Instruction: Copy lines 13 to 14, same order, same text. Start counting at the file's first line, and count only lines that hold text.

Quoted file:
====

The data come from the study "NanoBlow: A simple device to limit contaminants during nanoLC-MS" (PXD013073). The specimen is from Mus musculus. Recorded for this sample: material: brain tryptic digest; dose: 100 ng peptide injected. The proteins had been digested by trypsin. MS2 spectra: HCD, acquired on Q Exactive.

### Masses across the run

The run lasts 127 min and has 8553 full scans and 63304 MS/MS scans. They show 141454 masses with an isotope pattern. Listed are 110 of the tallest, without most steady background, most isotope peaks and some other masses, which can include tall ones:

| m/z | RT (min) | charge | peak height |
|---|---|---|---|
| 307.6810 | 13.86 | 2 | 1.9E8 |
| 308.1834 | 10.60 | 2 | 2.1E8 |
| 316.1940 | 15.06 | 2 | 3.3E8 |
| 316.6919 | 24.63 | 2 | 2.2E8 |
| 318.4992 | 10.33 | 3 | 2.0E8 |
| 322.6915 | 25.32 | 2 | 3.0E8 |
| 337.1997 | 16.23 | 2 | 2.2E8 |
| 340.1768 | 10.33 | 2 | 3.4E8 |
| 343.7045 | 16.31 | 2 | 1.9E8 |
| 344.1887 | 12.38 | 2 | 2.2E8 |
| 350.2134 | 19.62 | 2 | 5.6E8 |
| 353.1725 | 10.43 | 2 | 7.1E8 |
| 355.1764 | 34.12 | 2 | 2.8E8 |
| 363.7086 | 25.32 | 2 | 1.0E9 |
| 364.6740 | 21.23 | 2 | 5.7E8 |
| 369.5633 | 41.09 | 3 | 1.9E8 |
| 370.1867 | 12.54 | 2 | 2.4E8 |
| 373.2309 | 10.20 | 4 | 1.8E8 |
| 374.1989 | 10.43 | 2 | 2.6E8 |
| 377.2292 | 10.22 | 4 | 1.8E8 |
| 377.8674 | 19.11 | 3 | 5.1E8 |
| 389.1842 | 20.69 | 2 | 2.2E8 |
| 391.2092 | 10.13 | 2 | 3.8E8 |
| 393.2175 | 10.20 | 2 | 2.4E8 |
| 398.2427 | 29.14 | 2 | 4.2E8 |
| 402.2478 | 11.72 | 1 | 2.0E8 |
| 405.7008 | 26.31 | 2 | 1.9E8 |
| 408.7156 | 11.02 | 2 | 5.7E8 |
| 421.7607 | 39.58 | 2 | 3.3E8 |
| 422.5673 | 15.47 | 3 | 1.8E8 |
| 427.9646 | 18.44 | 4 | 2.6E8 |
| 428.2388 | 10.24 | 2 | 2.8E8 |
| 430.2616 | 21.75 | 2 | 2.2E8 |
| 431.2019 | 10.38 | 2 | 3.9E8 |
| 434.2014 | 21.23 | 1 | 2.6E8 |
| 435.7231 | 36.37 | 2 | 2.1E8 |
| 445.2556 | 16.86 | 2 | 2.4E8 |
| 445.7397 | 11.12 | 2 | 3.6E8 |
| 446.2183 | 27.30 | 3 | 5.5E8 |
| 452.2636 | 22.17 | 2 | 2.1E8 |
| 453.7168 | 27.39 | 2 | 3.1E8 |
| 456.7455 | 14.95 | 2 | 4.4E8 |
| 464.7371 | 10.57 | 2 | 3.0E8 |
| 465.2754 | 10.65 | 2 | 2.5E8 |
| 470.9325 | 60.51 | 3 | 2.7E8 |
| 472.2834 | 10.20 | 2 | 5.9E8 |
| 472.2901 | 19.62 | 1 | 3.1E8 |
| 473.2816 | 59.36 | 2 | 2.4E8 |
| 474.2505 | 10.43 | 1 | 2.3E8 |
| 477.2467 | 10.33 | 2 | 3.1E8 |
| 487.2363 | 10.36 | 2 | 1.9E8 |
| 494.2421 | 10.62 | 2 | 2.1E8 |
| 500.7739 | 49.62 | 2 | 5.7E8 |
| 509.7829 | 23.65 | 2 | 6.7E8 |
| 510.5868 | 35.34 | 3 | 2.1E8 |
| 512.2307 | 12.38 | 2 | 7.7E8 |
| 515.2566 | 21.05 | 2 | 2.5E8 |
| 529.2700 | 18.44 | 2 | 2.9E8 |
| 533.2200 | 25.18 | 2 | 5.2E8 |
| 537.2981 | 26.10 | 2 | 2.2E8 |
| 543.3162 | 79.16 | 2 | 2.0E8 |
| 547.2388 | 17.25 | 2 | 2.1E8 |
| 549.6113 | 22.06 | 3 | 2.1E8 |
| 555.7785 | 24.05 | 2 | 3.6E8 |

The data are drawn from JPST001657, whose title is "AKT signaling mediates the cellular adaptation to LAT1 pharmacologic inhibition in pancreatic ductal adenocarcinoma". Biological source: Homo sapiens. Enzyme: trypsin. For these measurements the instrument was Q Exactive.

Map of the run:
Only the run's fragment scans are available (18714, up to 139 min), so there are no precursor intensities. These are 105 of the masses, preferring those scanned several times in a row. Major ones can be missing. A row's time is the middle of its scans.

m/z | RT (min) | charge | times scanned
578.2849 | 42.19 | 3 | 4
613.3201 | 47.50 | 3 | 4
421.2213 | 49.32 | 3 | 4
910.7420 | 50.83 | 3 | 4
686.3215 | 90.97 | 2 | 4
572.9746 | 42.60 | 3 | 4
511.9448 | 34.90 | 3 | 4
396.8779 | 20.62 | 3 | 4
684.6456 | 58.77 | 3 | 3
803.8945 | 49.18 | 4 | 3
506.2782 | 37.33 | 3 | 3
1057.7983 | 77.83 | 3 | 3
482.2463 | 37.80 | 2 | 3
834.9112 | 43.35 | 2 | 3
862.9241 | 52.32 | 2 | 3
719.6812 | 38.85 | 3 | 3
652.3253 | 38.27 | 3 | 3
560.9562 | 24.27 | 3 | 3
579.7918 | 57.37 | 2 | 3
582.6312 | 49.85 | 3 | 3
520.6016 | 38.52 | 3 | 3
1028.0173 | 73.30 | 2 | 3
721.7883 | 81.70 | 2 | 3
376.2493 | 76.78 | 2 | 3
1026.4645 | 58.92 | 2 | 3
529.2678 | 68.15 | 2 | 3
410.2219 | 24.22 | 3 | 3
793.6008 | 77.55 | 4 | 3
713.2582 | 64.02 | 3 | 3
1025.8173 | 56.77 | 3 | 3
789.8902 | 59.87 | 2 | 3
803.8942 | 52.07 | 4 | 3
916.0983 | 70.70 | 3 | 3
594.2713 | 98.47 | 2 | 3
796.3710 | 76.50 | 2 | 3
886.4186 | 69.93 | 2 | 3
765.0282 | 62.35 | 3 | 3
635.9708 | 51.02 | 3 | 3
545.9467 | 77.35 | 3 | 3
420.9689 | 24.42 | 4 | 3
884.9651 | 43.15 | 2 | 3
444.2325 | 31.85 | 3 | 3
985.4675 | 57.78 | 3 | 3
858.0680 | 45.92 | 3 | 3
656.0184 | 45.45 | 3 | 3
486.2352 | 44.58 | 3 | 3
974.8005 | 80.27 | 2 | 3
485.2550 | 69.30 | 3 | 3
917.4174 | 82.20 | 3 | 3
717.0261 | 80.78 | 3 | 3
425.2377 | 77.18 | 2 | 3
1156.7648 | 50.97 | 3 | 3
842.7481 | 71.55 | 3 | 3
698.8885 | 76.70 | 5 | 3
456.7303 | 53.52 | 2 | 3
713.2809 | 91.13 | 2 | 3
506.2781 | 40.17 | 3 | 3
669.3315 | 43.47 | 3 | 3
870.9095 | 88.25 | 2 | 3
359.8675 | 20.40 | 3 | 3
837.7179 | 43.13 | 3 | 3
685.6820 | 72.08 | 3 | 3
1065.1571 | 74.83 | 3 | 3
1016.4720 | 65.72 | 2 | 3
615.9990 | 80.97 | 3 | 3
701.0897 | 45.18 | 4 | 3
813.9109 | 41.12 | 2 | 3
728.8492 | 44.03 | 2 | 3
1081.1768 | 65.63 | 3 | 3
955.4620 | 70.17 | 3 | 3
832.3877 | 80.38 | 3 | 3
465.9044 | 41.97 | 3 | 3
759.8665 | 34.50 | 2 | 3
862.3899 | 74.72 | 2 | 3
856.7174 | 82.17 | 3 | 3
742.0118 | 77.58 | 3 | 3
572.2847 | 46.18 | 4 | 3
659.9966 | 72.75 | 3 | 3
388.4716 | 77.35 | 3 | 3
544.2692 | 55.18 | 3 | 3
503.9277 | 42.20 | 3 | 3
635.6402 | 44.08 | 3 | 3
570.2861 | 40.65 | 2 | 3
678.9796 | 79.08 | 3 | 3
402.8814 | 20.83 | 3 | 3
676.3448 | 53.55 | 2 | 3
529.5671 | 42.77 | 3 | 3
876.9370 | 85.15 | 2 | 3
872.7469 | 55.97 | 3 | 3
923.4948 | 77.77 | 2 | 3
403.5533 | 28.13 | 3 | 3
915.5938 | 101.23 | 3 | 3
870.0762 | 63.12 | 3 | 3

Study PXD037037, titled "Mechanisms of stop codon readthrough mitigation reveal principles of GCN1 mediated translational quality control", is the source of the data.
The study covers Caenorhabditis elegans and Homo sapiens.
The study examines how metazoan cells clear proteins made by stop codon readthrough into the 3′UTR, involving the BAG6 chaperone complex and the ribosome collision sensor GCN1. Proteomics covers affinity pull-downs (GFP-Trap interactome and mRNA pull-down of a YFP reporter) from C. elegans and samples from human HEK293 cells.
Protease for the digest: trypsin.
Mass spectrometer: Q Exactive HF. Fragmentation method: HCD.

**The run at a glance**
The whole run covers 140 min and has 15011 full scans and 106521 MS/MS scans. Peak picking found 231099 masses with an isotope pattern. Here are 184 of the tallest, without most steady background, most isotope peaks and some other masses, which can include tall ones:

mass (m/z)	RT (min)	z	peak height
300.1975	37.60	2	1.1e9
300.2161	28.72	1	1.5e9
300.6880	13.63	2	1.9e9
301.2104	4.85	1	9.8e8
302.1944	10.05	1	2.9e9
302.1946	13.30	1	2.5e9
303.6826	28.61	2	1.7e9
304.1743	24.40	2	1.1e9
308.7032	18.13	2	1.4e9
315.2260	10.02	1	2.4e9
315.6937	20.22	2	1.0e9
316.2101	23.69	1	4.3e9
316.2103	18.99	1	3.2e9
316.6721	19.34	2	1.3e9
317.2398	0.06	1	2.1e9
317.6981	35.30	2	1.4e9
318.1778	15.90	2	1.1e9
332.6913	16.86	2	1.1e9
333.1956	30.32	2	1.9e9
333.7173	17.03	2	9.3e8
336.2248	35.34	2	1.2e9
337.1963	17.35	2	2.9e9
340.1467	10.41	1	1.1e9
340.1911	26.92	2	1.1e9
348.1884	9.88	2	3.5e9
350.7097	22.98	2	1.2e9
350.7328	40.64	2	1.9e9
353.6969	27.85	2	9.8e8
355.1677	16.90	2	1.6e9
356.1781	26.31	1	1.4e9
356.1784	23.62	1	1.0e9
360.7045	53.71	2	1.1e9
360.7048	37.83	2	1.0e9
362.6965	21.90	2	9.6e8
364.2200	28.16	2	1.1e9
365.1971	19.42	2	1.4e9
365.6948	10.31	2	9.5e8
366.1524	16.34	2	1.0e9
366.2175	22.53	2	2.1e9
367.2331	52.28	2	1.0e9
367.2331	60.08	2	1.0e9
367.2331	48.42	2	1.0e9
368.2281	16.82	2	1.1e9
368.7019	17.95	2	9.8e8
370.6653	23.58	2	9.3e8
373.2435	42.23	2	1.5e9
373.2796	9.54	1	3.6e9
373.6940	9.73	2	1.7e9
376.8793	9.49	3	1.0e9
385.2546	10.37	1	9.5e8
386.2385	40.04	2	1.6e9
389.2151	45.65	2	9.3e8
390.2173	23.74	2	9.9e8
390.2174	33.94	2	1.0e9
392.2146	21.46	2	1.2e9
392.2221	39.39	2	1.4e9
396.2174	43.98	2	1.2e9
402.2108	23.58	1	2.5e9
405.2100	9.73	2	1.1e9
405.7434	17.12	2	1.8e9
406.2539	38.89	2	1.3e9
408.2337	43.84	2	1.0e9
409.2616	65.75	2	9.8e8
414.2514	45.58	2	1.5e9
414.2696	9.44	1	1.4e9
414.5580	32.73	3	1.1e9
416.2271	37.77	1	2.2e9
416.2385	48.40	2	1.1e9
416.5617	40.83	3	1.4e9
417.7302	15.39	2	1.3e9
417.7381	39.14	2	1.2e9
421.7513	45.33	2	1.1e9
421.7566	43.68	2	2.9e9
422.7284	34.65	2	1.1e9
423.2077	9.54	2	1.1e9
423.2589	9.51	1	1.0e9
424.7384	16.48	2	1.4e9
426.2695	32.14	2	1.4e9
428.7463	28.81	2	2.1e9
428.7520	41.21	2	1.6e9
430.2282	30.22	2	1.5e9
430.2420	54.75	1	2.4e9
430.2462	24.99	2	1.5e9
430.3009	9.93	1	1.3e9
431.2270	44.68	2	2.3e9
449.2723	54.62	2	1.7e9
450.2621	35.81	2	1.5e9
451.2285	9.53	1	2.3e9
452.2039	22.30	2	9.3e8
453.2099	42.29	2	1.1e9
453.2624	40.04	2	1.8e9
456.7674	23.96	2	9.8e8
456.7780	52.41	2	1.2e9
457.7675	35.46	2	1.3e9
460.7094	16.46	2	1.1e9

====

| 340.1768 | 10.33 | 2 | 3.4E8 |
| 343.7045 | 16.31 | 2 | 1.9E8 |